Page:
Author Topic: How to write slang, etc...  (Read 13112 times)

Offline redmeat73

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How to write slang, etc...
« on: May 21, 2008, 06:10:33 PM »
How would i go about correctly writing slang or bastardised words such as ave, instead of have. Or ma, instead of mine...etc.


Matt..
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domenic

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Re: How to write slang, etc...
« Reply #1 on: May 21, 2008, 06:49:38 PM »
That would depend on where your characters are from?

PaulW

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Re: How to write slang, etc...
« Reply #2 on: May 21, 2008, 06:51:45 PM »
Don't. Just write what you're trying to say. It rarely works well to write in slang. A few authors have mastered the technique, Terry Pratchett for example. Most of the time though it just looks stupid.

'Aye, I'm wa hame th'noo lass', Donald said.

'Aye, I'm away home now lass," Donald said in his thick Dundonian accent.


The first one just stops readers in their tracks, trying to decipher it. The second one gives you the idea of a scottish voice by word choice and attribution hints. The first may be more authentic but the second keeps them reading. Same goes for slang. If it isn't generally known, don't use it.

(Incidentally, it's not slang you're using, it's accents - slang would be  'up the apples and pears' for stairs in cockney, or mullered for drunk.)



« Last Edit: May 21, 2008, 06:54:23 PM by PaulW »

Offline alec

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Re: How to write slang, etc...
« Reply #3 on: May 21, 2008, 07:26:25 PM »
I tend to disagree with Paul - I think that it's not such a bad thing to write the words out as they would be spoken. as far as Scots goes it certainly works for the super-commercially-successful Irvine Welsh (trainspotting, big bucks, film etc.) and also for the super-critically-acclaimed James Kelman (booker prize).

it all depends on how you want to approach language; there's nothing wrong with making your text easy to read but if you want linguistic authenticity it often comes at the cost of the reader's ease, which is not necessarily a bad thing.

Offline eric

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Re: How to write slang, etc...
« Reply #4 on: May 21, 2008, 08:19:10 PM »
You come up against the genius exception here, Marlowe.  Just because one or a few very gifted, very famous individuals clearly break the rules does not mean that the rules are crap and all of us can get away with violations.  Cormack McCarthy comes to mind, for instance.  The truth here is that Paul has stated the rule, it is a very correct and well-founded one that has been around for a long time, and it makes sense.  Probably the most salient reason for this is that most of us have no clue how to really portray the accent phonetically.  By simply rearranging the words as Paul suggests, you can suggest the accent without descending into the thicket of reproducing its sounds.  It is actually more inauthentic to try to reproduce sounds and not do that, an outcome you're hugely prone to accomplish, than just suggesting the sound and letting the reader's ear fill it in for you.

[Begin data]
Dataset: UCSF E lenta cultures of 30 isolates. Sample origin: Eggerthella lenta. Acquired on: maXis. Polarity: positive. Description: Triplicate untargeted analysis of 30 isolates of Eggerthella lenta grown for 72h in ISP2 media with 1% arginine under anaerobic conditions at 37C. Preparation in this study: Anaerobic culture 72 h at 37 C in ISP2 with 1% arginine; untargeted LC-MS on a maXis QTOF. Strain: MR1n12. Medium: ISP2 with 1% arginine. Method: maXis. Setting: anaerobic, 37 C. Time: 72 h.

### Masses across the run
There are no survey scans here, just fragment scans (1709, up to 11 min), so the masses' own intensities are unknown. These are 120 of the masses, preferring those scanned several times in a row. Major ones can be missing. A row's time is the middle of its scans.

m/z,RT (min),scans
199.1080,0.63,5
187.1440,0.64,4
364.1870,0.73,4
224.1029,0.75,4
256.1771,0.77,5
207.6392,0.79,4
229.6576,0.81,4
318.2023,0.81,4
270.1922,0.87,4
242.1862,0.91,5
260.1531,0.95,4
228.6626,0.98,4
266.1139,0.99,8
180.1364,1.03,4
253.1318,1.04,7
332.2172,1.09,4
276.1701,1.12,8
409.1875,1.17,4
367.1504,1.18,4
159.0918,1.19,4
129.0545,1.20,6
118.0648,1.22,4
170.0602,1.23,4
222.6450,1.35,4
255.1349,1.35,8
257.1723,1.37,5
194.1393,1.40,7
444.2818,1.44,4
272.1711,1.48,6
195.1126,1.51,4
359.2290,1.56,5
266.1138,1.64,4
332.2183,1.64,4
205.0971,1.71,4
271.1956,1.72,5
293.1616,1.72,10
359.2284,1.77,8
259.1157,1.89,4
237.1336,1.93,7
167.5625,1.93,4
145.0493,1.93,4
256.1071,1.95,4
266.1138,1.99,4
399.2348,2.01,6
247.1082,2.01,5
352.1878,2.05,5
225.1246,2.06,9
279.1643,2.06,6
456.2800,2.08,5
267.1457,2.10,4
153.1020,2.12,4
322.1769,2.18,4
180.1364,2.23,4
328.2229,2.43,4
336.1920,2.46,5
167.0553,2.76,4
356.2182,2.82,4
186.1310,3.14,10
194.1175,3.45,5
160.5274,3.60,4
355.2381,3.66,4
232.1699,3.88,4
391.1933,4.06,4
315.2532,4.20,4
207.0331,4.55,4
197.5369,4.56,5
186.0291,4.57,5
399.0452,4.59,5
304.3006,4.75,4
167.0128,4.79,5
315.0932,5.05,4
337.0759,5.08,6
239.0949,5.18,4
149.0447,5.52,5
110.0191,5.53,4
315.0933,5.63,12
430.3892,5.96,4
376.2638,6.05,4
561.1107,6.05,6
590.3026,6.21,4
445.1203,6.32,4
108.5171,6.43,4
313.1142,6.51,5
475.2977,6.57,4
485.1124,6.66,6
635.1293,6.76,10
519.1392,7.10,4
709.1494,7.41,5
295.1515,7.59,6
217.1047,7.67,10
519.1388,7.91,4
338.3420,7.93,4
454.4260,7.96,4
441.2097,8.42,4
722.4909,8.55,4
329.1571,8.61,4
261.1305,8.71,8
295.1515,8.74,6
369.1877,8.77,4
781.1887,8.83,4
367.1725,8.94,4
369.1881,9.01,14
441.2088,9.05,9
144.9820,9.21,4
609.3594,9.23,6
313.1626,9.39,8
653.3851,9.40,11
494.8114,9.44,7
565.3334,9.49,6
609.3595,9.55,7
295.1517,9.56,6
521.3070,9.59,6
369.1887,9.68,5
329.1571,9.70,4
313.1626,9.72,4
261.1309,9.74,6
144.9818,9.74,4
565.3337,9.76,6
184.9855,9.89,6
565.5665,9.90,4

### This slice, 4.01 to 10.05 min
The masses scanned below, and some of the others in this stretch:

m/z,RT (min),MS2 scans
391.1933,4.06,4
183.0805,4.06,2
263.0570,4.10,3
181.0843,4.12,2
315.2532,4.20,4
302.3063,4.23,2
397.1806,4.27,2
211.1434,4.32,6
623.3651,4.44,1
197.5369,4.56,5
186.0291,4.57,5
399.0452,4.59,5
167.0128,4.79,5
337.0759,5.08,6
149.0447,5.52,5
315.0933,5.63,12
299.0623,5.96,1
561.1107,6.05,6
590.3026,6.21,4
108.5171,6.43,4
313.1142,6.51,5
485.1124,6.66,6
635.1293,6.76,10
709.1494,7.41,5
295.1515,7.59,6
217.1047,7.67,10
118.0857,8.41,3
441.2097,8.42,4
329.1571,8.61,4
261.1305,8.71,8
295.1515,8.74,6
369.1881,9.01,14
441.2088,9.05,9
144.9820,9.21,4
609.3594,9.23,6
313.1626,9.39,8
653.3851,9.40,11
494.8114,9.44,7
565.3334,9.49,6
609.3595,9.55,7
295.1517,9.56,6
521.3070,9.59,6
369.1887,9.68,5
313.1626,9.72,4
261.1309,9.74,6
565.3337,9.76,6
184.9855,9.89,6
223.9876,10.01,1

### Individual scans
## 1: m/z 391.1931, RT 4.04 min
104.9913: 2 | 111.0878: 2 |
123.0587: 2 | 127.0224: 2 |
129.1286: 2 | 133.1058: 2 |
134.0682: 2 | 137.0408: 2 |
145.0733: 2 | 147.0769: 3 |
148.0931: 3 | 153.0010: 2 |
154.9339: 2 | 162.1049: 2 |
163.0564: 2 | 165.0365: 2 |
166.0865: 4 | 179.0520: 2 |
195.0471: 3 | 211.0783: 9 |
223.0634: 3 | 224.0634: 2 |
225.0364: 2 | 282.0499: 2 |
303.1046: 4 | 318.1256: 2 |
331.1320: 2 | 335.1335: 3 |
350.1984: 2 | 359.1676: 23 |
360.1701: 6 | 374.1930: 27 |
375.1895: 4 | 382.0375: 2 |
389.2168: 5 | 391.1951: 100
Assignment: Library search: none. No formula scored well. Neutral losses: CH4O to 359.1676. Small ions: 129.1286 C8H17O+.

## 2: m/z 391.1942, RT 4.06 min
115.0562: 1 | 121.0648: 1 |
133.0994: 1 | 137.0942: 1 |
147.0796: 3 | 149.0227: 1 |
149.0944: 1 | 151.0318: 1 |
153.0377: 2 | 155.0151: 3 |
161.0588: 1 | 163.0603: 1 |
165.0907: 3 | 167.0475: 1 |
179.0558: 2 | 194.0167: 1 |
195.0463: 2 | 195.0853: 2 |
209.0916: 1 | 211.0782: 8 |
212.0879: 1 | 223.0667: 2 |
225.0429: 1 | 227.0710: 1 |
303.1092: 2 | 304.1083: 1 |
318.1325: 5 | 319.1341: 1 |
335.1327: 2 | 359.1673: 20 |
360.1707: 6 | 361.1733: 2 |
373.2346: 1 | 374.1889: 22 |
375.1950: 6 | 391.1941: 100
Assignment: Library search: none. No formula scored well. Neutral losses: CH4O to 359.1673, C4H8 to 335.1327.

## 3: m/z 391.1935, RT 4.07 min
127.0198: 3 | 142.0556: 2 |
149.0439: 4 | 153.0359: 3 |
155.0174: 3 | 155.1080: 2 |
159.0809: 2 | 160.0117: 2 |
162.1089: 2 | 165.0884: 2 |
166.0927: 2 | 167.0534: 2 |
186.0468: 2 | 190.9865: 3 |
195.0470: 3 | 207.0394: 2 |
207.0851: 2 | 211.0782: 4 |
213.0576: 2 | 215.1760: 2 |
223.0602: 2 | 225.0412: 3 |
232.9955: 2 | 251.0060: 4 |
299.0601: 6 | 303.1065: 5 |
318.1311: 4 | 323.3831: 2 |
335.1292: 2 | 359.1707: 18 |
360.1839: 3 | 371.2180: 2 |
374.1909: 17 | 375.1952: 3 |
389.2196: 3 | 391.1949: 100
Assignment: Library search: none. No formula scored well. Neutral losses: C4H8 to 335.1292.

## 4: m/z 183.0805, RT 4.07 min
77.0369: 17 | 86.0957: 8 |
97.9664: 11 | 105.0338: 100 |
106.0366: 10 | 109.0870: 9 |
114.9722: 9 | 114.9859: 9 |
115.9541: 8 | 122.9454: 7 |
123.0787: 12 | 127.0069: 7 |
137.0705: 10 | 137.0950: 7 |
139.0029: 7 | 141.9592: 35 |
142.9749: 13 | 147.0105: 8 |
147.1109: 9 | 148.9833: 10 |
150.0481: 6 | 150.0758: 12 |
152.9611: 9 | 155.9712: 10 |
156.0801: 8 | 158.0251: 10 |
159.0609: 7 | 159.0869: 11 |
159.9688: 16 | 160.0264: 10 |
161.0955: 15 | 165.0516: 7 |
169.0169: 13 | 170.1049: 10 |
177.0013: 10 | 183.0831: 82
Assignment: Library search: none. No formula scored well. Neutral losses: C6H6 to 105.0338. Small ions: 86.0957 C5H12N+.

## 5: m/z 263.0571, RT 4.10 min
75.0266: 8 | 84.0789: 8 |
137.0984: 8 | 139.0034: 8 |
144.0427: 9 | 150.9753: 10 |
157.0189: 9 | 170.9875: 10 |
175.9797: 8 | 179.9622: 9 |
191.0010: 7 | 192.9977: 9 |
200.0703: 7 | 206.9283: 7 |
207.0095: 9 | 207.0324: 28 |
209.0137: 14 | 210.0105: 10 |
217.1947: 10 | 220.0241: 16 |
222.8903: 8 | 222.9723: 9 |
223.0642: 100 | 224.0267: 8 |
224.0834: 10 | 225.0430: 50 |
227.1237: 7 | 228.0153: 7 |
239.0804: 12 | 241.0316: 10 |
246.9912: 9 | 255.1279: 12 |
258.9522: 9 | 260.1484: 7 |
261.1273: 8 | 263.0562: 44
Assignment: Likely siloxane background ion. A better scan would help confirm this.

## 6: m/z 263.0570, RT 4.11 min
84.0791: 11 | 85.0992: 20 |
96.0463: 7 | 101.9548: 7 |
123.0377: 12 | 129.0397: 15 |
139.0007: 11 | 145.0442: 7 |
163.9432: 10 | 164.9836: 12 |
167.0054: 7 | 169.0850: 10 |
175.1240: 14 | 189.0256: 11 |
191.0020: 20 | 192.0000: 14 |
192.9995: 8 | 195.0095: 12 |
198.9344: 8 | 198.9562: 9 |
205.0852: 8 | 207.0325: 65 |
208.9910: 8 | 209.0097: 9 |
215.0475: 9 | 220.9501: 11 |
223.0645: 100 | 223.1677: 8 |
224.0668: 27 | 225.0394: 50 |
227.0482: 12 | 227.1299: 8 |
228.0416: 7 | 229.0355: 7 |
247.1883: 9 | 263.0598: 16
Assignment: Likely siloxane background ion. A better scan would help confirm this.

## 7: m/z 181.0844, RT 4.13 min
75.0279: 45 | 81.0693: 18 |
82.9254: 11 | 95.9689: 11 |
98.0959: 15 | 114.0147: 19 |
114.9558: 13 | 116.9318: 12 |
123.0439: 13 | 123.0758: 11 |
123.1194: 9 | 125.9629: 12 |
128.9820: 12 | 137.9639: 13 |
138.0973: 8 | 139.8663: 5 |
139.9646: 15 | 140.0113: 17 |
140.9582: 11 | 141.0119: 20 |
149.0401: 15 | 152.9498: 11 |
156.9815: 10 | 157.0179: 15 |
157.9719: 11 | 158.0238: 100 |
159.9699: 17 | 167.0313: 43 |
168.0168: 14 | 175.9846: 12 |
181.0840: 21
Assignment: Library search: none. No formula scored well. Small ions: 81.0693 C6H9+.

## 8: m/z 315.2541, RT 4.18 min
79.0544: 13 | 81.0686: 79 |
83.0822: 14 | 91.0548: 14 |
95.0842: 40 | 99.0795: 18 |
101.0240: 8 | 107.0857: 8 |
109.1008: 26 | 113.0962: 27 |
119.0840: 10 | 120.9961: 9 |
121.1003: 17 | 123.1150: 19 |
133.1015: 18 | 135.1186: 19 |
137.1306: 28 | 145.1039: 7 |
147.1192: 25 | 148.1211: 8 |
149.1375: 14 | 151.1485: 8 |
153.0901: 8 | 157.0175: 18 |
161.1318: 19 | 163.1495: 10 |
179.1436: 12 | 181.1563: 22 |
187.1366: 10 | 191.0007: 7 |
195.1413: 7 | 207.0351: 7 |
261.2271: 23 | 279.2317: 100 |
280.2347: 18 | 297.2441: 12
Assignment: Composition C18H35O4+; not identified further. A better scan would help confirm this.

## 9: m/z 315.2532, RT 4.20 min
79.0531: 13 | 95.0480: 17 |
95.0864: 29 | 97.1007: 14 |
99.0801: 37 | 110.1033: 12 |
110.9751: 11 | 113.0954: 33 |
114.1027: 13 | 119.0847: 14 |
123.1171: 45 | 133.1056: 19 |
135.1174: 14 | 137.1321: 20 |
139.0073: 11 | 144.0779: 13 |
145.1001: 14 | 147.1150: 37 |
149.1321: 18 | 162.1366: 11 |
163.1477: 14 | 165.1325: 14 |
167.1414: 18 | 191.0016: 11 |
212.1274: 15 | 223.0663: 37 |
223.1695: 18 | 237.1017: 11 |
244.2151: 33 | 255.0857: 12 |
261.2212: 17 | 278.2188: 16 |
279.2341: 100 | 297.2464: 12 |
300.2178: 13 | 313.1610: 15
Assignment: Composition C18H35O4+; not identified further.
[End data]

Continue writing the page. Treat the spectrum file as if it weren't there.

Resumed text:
Something like portraying sex.
« Last Edit: May 21, 2008, 11:46:55 PM by eric »

domenic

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Re: How to write slang, etc...
« Reply #5 on: May 21, 2008, 09:55:04 PM »
It has been noted by many of my good friends on MWC, that I am not the master of good grammar; but, now we speak of slang...
you have come to play in my field. As Paul has warned; and he is an expert in this area... "The pen must at length comply with the tongue." Translated.."Unless you have mastered slang in a known tongue, put your shoes on and walk with the accent you have mastered."

In country talk.."Ya better wear hip boots walking in that field partner."

Offline mustang6944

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Re: How to write slang, etc...
« Reply #6 on: May 22, 2008, 12:43:49 AM »
And that brings up the other problem with slang. As you write it, you will know the connotation. But that does not always mean the reader does or that the reader is anunciating it correctly. Also it comes to mind that a slang for one may be different in another part of the country let alone world. Take the word Pop for example. In the Southern part of the United states it is short for Soda Pop; it also is slang for father or to hit someone.